• If you cannot host your XAP file on the same domain as the service, you can publish a limited cross-domain policy file (<domain uri=”your.web.site.domain” />).

  • If you are using Forms authentication, you must publish the service on the same domain as the rest of your site (that is, the site with which the authentication cookie is associated).

Special WCF Services

  • For HttpContext and ASP.NET authorization to work with WCF services, the services must be configured to be in ASP.NET Compatibility Mode. Normally, this is automatically enabled for you when you use the “Silverlight-enabled WCF service template.”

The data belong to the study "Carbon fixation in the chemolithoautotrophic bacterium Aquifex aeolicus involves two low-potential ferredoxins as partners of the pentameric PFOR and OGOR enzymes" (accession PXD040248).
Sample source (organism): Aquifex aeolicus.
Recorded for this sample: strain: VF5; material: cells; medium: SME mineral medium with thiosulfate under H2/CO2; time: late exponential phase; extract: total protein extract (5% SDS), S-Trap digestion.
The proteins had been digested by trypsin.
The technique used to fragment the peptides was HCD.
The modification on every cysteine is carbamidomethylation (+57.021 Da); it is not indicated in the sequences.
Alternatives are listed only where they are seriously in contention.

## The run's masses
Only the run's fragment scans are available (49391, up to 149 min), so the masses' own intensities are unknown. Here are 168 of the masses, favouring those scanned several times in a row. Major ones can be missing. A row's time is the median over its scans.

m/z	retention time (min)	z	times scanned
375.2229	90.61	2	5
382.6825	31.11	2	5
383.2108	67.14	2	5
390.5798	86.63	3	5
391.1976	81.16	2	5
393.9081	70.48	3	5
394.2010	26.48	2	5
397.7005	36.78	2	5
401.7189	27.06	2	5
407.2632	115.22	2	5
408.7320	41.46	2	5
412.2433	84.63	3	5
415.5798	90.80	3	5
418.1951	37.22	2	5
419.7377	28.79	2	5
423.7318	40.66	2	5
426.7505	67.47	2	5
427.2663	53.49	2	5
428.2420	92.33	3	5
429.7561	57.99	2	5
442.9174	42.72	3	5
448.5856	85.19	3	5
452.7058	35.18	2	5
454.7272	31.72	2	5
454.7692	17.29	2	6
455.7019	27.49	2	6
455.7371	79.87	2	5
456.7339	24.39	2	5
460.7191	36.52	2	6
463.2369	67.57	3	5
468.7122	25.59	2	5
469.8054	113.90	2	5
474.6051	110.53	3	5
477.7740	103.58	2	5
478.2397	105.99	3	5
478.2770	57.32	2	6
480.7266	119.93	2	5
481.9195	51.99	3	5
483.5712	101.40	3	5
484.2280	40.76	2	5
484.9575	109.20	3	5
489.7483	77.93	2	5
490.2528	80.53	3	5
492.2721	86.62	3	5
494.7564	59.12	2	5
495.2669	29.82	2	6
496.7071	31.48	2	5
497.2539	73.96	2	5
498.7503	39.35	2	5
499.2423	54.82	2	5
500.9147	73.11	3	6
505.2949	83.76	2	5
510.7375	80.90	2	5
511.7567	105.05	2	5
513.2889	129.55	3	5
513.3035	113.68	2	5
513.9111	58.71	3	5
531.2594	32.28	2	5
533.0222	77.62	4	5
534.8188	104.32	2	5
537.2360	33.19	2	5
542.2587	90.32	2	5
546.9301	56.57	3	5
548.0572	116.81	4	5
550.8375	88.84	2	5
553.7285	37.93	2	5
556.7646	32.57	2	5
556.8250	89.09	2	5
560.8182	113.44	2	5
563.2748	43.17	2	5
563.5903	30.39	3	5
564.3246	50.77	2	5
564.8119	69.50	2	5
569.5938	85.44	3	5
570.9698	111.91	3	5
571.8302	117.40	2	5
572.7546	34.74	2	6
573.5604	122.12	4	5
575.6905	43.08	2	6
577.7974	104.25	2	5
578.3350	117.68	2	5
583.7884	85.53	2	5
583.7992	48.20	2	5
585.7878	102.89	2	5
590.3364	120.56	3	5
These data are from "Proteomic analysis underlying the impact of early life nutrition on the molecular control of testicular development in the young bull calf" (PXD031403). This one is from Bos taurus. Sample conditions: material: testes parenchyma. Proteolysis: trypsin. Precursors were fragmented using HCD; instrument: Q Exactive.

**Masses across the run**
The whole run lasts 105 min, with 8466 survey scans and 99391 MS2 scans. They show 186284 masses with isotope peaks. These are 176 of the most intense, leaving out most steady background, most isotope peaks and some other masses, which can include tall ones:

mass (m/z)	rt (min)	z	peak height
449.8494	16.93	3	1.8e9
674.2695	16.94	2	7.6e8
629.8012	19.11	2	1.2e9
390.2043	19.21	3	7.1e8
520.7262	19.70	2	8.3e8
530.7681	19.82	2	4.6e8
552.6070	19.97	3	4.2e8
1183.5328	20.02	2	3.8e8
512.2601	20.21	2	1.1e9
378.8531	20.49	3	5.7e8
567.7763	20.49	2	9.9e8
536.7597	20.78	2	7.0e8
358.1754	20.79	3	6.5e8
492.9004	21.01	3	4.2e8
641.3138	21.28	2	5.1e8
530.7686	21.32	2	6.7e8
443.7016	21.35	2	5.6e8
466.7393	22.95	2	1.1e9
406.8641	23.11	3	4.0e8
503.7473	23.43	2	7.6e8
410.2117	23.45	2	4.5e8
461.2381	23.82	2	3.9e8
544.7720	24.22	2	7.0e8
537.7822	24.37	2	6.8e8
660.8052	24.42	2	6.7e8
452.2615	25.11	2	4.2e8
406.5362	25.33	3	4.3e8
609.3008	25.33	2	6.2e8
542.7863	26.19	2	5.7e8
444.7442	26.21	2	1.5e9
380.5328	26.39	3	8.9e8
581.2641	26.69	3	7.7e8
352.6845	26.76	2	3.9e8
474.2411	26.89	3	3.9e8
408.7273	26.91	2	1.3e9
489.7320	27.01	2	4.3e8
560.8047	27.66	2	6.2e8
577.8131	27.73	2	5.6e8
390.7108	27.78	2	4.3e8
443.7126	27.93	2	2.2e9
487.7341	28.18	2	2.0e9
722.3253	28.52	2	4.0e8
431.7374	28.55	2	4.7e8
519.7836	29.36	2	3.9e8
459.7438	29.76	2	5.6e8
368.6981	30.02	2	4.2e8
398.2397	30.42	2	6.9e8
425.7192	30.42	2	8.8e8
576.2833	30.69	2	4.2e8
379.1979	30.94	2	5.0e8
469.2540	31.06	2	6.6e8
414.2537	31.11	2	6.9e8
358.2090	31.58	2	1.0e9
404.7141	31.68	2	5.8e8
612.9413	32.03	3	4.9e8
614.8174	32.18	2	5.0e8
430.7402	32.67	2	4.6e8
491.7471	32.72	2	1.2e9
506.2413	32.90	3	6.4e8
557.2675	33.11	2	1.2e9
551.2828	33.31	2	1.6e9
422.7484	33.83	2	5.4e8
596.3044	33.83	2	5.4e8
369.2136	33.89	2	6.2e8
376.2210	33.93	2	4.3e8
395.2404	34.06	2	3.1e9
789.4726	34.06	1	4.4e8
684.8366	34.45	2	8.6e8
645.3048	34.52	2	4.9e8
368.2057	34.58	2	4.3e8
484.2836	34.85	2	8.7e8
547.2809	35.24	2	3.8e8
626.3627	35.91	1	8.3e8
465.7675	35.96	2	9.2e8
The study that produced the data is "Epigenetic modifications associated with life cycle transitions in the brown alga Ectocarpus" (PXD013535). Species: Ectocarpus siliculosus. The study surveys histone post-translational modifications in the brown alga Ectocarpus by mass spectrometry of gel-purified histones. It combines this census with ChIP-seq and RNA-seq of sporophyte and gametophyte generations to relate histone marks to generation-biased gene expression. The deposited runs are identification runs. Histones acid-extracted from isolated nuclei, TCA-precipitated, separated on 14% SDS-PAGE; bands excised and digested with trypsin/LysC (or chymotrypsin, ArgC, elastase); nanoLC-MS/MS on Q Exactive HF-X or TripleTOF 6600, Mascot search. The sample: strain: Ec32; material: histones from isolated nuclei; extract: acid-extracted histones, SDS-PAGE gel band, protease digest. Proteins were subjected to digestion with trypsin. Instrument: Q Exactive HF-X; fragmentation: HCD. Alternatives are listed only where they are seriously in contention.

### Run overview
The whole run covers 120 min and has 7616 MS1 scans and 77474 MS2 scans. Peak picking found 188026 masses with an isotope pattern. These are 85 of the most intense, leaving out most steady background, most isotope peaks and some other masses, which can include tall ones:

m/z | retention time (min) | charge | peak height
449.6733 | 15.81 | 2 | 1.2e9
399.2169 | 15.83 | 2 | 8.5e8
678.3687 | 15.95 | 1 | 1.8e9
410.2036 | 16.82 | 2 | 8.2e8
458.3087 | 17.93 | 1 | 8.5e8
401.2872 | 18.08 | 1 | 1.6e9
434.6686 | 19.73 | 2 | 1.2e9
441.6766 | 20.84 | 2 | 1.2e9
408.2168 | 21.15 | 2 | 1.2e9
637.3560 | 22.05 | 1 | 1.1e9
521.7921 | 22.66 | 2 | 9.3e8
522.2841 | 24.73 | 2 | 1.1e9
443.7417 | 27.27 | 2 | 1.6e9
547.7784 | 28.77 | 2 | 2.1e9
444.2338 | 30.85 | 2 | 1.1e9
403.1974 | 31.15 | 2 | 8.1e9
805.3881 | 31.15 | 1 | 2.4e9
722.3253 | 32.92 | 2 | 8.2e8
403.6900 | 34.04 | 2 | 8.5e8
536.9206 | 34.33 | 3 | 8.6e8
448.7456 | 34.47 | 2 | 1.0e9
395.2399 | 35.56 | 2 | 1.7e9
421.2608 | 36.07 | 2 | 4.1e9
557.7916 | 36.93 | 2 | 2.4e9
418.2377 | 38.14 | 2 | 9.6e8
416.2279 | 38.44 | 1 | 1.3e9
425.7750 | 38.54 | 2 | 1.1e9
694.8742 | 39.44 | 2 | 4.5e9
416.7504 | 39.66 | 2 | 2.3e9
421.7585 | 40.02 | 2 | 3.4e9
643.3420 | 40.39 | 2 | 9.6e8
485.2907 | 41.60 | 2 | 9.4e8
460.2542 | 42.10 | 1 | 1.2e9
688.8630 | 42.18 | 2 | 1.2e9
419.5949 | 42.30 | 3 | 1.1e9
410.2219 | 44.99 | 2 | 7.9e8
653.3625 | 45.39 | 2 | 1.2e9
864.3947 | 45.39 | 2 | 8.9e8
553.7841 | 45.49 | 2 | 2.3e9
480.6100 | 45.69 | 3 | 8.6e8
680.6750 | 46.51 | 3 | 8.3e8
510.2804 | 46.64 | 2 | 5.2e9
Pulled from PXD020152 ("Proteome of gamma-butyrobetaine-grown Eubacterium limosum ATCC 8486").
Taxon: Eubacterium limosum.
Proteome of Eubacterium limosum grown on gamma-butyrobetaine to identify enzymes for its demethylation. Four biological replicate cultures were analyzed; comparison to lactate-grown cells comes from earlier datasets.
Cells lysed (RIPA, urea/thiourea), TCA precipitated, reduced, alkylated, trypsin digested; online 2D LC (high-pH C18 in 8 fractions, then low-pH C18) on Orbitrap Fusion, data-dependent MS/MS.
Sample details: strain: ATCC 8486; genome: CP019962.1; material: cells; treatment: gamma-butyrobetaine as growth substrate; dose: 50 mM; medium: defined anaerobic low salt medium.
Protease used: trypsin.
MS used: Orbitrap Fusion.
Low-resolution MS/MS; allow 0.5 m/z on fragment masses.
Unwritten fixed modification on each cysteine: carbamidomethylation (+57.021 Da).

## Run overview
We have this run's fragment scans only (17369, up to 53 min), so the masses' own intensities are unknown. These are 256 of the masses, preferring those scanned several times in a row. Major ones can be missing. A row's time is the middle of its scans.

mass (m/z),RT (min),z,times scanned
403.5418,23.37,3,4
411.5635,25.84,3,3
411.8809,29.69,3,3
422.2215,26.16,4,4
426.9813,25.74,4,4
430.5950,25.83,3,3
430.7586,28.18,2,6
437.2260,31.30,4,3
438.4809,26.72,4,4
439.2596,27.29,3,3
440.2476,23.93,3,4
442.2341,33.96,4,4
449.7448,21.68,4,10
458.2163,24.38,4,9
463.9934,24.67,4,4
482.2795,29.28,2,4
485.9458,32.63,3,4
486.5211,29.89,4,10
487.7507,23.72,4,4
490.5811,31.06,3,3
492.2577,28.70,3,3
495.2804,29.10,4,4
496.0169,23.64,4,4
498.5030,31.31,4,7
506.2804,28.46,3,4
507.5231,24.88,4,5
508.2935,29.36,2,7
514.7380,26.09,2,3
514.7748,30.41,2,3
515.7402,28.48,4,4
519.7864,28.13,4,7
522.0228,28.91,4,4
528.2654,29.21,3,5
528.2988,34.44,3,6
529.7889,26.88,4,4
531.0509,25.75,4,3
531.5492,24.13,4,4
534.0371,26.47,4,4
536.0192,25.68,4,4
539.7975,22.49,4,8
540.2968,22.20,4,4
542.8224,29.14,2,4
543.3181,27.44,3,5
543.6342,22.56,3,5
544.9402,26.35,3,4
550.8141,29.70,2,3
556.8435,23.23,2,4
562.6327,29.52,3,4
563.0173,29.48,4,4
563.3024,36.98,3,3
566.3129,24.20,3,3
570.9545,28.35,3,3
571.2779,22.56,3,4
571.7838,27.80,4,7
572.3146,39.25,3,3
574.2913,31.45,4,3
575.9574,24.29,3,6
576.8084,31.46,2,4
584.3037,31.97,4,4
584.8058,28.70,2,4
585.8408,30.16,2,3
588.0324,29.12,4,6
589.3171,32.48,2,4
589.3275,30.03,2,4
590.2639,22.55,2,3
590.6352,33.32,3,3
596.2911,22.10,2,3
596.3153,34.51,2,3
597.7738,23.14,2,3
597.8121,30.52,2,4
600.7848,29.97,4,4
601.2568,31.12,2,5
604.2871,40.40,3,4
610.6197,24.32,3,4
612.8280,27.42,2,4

• However, if you have not used the template, you need to enable this manually. This could be the case, for example, when you are building WCF REST services. Make sure that the AspNetCompatibilityRequirements attribute appears on your service class in addition to the ServiceContract attribute to enable compatibility.

    
    [AspNetCompatibilityRequirements(RequirementsMode = AspNetCompatibilityRequirementsMode.Allowed)]
    
    
  • Add the <serviceHostingEnvironment> element to the service configuration in the <system.serviceModel> section to enable ASP.NET compatibility.

    
    <serviceHostingEnvironment aspNetCompatibilityEnabled="true" />
    
    
  • For more information, see WCF Services and ASP.NET.